Breastfeeding hurt, even the second time around. This time I knew what to expect and had done more advance preparation. While I was pregnant I met with a lactation consultant to discuss my prior challenges, measure for correct pump flange size, and learn about different nursing positions I could try. However, our latch wasn’t perfect and my nipples started to crack. On the third or fourth day my milk started to come in and my breasts were painfully engorged, hard as rocks, and warm to the touch. June was nursing so frequently that I couldn’t allow my sore nipples to rest. I remember sitting on the toilet bawling, aching all over and feeling like I’d been in a car accident. Your body really has been through a major traumatic event. Thankfully, the lactation consultant was able to come to my house that week to help me improve the latch, and she was absolutely invaluable until we got breastfeeding fully established. By two weeks things had greatly improved.

As I write this my daughter is 16 weeks old, and I’m still in the thick of my postpartum journey. These blurry early months of sleepless nights and endless nursing sessions still continue, and my body is still adapting to a new set of hormones. I’m going through night sweats, postpartum hair loss, and crazy mood swings. Some moments the sun hits my face and my baby is in my arms and everything is all right. Moments where my son leans over my daughter’s face and croons “Hello, Baby Juuuuuuuune.” and she smiles from ear to ear and gurgles to him. Yet there are so many more moments where I feel bone tired and numb, empty of everything I have left to give. Moments where I can’t see through my tears. Days upon days of feeling like I’m walking around in a fog, alone. After all, we’re simultaneously in the middle of a pandemic and protests. Everything has been upended and daily life has gotten harder. People are marching in the streets in clouds of tear gas. Scrolling through my social feeds doesn’t help, either.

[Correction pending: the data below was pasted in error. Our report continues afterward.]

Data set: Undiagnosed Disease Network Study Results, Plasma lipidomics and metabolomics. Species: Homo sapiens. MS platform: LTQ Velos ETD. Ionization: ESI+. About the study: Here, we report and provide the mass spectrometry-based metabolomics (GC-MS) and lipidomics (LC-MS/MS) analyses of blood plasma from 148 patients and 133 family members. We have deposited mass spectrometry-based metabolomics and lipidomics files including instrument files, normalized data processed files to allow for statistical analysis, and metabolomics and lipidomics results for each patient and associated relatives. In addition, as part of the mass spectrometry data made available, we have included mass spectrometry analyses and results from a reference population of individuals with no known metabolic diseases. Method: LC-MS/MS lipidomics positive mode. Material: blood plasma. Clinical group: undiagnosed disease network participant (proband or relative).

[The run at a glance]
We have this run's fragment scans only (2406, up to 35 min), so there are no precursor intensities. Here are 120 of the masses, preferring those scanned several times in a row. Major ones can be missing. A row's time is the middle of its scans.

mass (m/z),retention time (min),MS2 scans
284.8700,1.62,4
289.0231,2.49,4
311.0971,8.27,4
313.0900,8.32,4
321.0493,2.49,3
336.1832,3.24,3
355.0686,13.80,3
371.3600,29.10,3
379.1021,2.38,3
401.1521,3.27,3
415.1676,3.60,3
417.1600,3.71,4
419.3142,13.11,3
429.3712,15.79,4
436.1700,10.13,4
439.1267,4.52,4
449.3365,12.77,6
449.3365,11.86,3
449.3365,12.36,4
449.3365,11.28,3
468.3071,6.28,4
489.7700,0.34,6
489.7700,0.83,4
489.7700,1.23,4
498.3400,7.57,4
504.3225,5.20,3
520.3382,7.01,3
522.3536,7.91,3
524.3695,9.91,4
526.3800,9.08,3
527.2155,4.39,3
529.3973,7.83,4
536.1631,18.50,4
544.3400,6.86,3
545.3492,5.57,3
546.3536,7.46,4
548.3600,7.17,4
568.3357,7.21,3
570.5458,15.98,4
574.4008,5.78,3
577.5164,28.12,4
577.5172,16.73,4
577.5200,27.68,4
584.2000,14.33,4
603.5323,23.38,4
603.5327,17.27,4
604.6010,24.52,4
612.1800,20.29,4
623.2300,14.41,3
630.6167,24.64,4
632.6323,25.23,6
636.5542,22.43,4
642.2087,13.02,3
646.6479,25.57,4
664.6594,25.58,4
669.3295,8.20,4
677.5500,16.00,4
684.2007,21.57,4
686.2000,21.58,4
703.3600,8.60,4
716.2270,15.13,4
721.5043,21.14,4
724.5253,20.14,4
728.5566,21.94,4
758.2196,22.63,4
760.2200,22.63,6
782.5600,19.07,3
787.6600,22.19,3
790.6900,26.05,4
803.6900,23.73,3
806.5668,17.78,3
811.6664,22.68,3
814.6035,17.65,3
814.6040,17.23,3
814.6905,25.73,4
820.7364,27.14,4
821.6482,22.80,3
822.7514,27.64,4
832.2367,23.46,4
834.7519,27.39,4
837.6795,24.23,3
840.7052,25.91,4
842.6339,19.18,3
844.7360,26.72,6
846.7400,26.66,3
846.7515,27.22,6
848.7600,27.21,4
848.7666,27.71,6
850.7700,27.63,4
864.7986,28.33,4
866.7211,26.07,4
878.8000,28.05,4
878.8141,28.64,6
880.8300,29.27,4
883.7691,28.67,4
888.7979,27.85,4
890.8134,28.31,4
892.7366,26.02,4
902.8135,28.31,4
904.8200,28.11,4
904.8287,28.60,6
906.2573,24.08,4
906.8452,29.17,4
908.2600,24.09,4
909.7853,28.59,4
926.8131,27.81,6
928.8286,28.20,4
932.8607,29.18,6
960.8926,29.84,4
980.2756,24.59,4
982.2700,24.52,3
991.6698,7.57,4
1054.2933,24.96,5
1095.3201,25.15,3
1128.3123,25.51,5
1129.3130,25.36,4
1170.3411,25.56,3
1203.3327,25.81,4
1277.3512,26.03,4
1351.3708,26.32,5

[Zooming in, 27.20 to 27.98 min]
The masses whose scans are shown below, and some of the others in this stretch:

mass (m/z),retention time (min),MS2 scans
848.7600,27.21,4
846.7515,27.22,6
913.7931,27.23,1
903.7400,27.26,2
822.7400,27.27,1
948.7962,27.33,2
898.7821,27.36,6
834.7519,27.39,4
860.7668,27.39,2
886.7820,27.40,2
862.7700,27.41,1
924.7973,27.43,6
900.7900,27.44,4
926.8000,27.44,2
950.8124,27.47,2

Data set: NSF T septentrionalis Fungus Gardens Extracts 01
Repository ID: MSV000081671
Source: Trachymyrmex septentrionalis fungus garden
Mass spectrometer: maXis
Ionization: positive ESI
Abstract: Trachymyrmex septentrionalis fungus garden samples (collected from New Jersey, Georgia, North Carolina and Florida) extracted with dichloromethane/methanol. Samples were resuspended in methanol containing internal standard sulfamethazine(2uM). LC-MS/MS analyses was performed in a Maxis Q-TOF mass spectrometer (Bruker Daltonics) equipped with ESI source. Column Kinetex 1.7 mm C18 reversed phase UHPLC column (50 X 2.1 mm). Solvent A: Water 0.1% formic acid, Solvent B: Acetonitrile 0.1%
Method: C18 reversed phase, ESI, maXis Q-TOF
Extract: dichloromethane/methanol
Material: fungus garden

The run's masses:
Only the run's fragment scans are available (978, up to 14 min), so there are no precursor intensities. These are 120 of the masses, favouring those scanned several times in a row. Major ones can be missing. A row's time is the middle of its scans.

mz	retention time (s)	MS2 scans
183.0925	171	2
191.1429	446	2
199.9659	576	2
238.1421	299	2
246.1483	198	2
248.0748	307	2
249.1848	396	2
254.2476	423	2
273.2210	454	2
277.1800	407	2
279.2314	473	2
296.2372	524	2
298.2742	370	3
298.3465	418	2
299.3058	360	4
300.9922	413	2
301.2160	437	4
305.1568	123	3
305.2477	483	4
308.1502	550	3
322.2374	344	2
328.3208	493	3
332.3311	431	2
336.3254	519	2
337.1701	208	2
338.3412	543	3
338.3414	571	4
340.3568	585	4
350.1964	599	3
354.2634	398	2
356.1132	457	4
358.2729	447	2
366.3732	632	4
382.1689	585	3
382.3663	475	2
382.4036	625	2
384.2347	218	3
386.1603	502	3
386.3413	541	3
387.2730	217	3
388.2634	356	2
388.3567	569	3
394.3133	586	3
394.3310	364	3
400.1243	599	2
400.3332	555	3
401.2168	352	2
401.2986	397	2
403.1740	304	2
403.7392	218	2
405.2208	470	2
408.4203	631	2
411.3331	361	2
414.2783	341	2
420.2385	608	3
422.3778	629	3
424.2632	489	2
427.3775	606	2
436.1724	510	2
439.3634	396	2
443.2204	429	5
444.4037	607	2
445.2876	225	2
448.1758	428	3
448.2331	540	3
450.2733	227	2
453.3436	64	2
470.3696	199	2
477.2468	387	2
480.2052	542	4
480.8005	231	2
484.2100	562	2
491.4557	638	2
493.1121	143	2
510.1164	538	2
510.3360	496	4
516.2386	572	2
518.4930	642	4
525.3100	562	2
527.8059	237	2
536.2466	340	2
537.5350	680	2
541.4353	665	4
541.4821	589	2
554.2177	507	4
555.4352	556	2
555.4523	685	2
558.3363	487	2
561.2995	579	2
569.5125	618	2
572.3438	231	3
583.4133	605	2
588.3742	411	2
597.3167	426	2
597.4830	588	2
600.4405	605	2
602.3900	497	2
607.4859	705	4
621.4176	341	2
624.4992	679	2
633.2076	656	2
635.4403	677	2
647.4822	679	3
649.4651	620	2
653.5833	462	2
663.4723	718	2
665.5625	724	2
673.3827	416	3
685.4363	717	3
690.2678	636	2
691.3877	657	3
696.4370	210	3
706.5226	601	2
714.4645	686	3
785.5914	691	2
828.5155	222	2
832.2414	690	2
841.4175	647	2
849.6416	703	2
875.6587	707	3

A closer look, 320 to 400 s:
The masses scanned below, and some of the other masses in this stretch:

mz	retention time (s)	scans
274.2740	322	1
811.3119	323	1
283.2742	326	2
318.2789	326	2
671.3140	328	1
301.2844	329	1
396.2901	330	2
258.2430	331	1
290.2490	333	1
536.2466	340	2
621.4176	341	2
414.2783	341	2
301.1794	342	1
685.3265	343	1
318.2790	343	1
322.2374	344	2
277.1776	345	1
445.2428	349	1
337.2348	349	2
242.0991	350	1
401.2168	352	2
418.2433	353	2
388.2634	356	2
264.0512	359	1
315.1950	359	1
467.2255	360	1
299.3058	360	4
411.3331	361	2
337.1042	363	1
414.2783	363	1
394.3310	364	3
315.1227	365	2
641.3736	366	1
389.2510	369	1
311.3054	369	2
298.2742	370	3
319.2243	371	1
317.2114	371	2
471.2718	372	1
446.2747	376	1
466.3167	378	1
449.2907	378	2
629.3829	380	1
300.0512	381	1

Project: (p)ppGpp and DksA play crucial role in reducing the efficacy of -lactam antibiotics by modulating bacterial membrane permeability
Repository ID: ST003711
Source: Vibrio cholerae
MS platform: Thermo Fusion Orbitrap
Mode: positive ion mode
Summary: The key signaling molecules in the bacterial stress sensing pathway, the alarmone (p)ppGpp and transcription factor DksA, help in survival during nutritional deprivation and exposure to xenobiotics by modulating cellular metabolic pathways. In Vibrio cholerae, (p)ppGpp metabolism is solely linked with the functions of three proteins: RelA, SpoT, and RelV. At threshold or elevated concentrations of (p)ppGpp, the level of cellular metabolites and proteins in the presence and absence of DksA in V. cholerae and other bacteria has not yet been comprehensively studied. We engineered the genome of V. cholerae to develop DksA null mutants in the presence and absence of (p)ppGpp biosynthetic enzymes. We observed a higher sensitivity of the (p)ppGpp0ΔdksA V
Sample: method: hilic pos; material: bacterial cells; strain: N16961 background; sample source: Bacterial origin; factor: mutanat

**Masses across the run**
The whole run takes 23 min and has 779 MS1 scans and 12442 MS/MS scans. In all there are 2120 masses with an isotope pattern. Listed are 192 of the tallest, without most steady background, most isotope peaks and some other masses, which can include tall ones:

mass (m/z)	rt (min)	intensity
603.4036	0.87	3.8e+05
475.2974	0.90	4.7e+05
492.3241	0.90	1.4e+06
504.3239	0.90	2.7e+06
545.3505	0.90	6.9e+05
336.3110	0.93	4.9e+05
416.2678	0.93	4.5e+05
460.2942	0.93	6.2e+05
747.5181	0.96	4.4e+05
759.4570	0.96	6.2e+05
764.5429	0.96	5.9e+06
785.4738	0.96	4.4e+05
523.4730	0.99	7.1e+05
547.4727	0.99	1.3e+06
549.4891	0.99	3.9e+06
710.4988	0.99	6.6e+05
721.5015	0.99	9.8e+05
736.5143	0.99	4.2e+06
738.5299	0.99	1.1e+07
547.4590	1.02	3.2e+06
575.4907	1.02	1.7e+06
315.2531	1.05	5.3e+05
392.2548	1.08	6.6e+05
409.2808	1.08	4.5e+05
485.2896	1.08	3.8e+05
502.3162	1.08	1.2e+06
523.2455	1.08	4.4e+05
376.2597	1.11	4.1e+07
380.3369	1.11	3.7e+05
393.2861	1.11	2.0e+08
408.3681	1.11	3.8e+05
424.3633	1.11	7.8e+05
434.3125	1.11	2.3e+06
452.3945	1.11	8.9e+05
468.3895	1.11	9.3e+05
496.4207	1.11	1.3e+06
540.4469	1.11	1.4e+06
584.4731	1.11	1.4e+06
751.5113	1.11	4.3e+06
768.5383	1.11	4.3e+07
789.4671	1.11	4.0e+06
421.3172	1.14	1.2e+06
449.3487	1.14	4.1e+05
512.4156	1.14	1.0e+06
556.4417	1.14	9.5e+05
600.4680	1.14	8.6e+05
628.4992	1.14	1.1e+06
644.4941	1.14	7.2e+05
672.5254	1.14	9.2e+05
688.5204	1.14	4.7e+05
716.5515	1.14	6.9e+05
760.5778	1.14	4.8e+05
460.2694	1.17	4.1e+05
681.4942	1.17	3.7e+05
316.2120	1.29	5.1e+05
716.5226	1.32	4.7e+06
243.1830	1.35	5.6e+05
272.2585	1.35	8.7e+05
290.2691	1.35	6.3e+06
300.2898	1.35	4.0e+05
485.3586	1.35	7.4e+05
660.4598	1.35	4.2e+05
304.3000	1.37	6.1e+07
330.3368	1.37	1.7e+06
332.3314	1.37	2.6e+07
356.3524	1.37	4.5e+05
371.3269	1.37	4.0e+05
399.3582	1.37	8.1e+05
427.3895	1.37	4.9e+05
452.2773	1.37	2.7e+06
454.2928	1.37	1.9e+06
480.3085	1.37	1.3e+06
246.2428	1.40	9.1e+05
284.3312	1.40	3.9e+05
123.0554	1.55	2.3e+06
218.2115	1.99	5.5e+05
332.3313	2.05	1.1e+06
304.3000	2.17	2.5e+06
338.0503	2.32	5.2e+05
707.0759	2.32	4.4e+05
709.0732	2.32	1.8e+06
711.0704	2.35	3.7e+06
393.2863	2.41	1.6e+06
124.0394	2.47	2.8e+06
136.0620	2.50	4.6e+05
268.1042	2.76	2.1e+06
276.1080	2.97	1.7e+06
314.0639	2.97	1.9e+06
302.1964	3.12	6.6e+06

Having a newborn is isolating, even when times are normal. Having a newborn during quarantine is isolating on a whole different level, and more challenging. I long to be able to spend time with friends and family, to go get a haircut or a massage, to have a girlfriend come hold the baby for a couple hours so I can take a nap, for the ability to hire a sitter for an evening so my husband and I can have a meal together. I want life to return to normal. I know in my heart eventually it will get easier and I’ll feel like myself again.

But right now, I’m taking things one day at a time. I’m going on long walks nearly every day for the fresh air and the way it improves my mood.

My memories of June’s birth are still fresh, and as I recall these moments in writing, I’m emotional. I’ll know that I’ll treasure this experience for the rest of my life, and I can’t wait to share this story with June someday, so she knows the story of how she was born. I’m incredibly grateful and thankful for Alli’s support and expertise, and for my husband’s reassurance through it all. I’m so proud of Finn and how gentle and sweet he is with June. We are filled with love. That is what family is all about.

Sharing life experiences with empathy and humor.